Every Pixar enthusiast knows to be on the lookout for one of the animation studio's oldest traditions while watching a Pixar film: easter eggs. These eggs, otherwise known as hidden gems, are little references to movies and characters from the studio’s past and future.
Pixar fans flocked to theaters to see "Brave," the studio's first foray into fairytales with a female protagonist, Princess Merida. When Merida is forced to choose a suitor by her mother, she runs away into the forest, where she happens to find a witch.
The Witch is an old woman disguised as a woodcarver specializing in whittling wooden bear figurines. She conjures haphazard spells which were not of much help to Merida, but as we can see from this photo, she does have a mysterious knowledge of the future. Look closely, and you'll see a carved figurine of the infamous Pizza Planet truck. For those fair-weather Pixar fans, the Pizza Planet truck has appeared in nearly every full-length feature film from the animation studio since 1995’s "Toy Story."
Now for some of you, that may have been easy to spot, but did you know that one of the monsters from Pixar's next film, 2013's "Monsters University" -- the highly anticipated prequel to "Monsters, Inc." -- was also hiding in The Witch's cabin?
A carving of Sulley, the lovable blue monster, voiced by John Goodman, appears on a piece of wood in The Witch's home. It's a blink and you'll miss it moment, but check out the photographic evidence below.
Below, check out HuffPost Entertainment's easter egg slideshow and contribute with slides of your favorite Pixar easter eggs!
The Pizza Planet Truck
Appearing in almost every Pixar feature film, The Pizza Planet Truck, first spotted in "Toy Story" and shown here in "Wall-E," is one of the most ubiquitous yet hardest to spot of Pixar's many easter eggs. Eagle-eyed viewers may have also seen it in "Brave."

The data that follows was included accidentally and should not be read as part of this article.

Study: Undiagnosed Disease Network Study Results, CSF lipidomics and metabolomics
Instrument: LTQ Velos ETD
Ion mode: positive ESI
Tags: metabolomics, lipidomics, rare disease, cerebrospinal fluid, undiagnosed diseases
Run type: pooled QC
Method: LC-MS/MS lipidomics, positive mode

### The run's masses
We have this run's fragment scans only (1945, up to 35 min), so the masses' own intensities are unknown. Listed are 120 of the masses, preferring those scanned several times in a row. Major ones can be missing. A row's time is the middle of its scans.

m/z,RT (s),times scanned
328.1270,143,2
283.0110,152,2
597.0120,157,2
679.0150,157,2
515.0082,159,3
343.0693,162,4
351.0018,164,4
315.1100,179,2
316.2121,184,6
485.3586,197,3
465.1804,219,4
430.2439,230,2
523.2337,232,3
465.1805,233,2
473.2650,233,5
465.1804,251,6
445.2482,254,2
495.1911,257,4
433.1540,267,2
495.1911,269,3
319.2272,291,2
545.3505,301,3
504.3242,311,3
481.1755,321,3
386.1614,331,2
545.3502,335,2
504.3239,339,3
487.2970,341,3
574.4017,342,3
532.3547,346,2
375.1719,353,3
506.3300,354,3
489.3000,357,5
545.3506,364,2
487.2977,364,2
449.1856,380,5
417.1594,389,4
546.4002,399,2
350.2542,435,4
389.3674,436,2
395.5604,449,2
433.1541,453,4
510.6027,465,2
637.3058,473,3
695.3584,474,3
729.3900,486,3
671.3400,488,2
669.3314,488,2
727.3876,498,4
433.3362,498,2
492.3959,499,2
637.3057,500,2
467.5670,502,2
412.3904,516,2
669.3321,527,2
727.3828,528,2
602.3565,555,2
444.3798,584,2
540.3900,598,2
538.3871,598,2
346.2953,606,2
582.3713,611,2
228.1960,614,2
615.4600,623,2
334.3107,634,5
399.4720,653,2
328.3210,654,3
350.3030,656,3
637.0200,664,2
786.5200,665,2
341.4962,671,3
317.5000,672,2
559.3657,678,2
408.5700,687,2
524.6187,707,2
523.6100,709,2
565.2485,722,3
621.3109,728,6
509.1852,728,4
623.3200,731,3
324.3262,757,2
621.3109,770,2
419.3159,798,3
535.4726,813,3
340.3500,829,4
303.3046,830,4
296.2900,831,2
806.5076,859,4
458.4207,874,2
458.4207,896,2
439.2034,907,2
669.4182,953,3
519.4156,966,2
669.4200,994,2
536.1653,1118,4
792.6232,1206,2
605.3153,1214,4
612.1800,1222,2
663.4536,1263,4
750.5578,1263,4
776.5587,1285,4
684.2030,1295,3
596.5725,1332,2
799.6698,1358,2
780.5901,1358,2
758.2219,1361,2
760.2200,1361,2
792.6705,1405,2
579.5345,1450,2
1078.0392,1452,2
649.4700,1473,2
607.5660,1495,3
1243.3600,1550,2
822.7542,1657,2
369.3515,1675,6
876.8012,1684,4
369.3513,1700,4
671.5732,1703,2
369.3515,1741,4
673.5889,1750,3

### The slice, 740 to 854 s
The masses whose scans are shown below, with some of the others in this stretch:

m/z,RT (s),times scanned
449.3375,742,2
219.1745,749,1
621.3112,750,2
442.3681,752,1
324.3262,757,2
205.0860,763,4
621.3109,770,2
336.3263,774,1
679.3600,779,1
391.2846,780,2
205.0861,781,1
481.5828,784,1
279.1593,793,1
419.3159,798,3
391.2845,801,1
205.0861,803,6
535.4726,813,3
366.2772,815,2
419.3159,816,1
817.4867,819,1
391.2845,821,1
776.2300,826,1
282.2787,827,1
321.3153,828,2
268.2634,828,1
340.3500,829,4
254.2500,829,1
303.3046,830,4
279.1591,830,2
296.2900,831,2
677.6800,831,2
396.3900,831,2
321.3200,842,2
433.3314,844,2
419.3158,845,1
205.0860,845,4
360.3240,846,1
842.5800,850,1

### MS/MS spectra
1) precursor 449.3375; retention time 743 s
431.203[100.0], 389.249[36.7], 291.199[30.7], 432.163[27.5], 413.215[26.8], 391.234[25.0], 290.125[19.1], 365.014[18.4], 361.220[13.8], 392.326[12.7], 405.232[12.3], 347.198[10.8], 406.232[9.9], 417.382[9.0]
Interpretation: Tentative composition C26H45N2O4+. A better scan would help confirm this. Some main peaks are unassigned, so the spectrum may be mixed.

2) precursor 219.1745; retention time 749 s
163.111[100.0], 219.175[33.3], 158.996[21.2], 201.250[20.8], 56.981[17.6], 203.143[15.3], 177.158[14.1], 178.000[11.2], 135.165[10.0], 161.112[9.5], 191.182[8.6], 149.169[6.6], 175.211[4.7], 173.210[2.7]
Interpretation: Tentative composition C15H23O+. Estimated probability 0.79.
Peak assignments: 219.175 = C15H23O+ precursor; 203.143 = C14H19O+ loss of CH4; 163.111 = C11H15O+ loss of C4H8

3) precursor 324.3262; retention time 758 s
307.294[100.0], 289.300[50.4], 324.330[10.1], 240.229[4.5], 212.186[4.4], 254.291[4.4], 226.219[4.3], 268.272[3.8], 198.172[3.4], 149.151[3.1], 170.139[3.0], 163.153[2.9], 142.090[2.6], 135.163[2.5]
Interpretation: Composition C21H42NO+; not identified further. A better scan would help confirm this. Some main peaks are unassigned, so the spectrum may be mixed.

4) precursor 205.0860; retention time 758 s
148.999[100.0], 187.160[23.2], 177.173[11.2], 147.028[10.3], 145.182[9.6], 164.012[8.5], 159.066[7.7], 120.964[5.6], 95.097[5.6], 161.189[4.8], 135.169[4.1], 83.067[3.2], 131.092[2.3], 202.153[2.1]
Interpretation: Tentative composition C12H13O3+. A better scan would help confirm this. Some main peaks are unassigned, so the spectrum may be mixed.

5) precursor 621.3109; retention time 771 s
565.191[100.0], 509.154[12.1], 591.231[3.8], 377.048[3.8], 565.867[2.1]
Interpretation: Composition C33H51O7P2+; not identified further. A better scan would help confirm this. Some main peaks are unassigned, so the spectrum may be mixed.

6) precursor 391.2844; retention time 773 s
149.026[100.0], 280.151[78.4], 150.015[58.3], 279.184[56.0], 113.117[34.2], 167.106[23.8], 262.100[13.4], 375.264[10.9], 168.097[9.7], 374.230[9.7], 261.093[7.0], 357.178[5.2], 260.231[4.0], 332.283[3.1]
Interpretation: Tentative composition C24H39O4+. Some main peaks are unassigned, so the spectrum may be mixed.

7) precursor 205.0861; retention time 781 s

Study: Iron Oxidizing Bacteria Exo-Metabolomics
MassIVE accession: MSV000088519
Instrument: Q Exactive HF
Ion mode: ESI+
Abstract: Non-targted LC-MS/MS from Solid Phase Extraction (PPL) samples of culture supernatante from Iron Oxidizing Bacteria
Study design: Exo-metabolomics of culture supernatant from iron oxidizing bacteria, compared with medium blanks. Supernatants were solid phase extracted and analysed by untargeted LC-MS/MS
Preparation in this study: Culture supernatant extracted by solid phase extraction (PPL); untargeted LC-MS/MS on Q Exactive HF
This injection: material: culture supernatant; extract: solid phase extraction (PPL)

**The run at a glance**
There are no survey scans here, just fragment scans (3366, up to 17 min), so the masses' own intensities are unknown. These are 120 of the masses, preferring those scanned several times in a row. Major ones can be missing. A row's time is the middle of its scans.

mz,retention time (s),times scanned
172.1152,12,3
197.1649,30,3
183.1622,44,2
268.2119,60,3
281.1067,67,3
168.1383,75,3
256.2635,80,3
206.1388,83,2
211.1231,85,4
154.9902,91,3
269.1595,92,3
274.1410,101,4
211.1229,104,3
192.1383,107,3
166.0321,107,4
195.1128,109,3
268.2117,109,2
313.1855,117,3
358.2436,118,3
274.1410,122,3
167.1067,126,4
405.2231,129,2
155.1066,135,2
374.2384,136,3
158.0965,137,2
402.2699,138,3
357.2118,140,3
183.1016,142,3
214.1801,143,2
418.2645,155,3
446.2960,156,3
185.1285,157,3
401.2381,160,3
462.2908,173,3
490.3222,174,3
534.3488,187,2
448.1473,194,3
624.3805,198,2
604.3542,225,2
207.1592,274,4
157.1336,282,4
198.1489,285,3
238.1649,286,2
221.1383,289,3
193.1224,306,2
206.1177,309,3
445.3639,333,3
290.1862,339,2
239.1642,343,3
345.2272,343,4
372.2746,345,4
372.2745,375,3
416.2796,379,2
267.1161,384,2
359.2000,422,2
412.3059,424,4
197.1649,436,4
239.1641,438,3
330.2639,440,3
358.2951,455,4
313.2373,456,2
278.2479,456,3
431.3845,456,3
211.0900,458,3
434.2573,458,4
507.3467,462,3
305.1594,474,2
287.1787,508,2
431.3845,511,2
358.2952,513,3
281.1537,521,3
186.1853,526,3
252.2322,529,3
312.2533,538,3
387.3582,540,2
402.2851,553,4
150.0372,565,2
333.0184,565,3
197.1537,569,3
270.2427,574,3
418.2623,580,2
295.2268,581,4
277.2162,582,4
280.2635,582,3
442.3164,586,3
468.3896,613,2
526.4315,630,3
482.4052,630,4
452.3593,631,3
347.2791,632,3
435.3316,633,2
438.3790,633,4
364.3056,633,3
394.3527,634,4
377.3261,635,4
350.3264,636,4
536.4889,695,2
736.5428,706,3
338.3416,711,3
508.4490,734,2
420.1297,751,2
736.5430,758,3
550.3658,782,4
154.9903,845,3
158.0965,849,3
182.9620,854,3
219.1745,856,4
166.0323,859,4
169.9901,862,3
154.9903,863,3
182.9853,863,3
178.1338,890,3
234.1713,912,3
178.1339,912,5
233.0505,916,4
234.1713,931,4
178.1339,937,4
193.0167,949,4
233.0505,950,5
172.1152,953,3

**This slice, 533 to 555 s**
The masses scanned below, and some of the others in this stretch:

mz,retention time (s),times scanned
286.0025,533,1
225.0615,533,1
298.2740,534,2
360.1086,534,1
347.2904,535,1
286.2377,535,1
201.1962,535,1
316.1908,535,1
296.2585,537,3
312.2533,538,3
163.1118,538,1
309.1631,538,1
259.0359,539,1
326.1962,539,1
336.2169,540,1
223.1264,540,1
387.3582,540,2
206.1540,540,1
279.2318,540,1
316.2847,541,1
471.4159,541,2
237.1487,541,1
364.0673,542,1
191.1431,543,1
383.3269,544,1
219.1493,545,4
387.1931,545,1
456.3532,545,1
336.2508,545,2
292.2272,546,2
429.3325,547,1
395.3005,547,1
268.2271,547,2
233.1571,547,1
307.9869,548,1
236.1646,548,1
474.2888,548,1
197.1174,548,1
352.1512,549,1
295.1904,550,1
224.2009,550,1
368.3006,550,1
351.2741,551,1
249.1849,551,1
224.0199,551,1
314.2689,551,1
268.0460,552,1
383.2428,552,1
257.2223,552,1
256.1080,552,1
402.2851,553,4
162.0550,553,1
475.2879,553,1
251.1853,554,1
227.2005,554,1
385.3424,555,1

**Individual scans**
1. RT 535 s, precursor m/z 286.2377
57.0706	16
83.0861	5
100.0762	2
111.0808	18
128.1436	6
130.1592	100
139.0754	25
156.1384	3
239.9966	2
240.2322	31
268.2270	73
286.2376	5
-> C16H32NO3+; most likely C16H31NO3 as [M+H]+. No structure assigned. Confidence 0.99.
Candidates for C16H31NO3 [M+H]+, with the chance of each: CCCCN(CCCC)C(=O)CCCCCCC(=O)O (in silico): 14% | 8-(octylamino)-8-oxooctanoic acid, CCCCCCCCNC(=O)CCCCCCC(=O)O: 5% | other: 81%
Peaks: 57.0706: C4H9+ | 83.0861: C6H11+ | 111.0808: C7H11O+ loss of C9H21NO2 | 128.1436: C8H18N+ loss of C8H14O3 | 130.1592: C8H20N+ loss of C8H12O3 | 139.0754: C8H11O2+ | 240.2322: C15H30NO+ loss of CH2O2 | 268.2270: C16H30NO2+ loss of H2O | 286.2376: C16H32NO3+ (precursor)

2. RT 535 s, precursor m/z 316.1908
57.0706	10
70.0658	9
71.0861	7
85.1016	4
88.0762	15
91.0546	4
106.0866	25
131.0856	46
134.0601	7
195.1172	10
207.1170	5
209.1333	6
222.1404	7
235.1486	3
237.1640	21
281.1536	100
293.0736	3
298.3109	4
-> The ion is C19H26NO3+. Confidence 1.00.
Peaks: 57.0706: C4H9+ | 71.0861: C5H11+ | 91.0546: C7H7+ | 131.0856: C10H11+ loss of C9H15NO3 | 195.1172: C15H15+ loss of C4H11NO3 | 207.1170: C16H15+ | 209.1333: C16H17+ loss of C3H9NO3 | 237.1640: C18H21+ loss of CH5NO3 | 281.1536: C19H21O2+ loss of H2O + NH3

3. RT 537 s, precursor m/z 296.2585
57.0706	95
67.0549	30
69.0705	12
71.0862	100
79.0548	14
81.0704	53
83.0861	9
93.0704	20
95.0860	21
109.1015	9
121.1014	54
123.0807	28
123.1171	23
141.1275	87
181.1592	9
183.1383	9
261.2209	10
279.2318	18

The Luxo Ball
Arguably the most identifiably Pixar easter egg, the yellow ball adorned with a blue stripe and a red star, known as the Luxo Ball because of its original appearance in the short film "Luxo Jr.", has made its way into no less than 11 Pixar films and shorts including "Toy Story 3."
Perhaps the only thing Pixar loves more than the Pizza Planet Truck, John Ratzenberger has voiced a character in every Pixar film. Lovingly referred to by Pixar's chief creative officer, John Lasseter, as the studio's "good luck charm", some of Ratzenberger most famous roles include Hamm from the "Toy Story" films and P.T. Flea in "A Bug's Life."
The code A113 (pronounced A1-13) has also appeared in almost every Pixar film. Though seemingly random at first, the code was the classroom number used by the character animation students at the California Institute of the Arts where many of Pixar's chief animators studied. Look closely for the code in "Monsters Inc." Apparently, that's the only feature film to explicitly feature the classroom number.
Though most audience members were too busy crying at the end of "Monsters Inc." to notice anything suspicious, those who could see past their own tears watched Boo give away three of her favorite toys to Scully. The toys were the Luxo Ball, Jessie the Cowgirl doll from "Toy Story 2," and a Nemo toy from the yet to be released "Finding Nemo."
Pixar may love inside jokes and easter eggs, but that doesn't mean the studio doesn't throw in a pop culture reference every now and then. Check out this still from "Toy Story" featuring a Binford Tools toolbox -- the same toolbox used by actor, and voice of Buzz Lightyear, Tim Allen on his show "Home Improvement."
P.T. Flea's Wagon
The studio's next movie, "A Bug's Life," stealthily payed homage to Disney's beloved film, "Dumbo". The wagon that transported P.T. Flea's Circus was an empty Casey Ford Jr. cookie box, named after the train that transported the Dumbo's circus in the 1941 Disney film.
We can only wonder if the late Steve Jobs, an owner of Pixar and executive producer of "Toy Story," noticed this egg: a race car -- sponsored by Apple -- in the film "Cars."
Day and Night
Look carefully, in the Pixar short "Day and Night," the "Day" character can be seen watching an old Western film. This is actually the same Western film that the dalmatian puppies from Disney's "101 Dalmatians" watch on their television screen.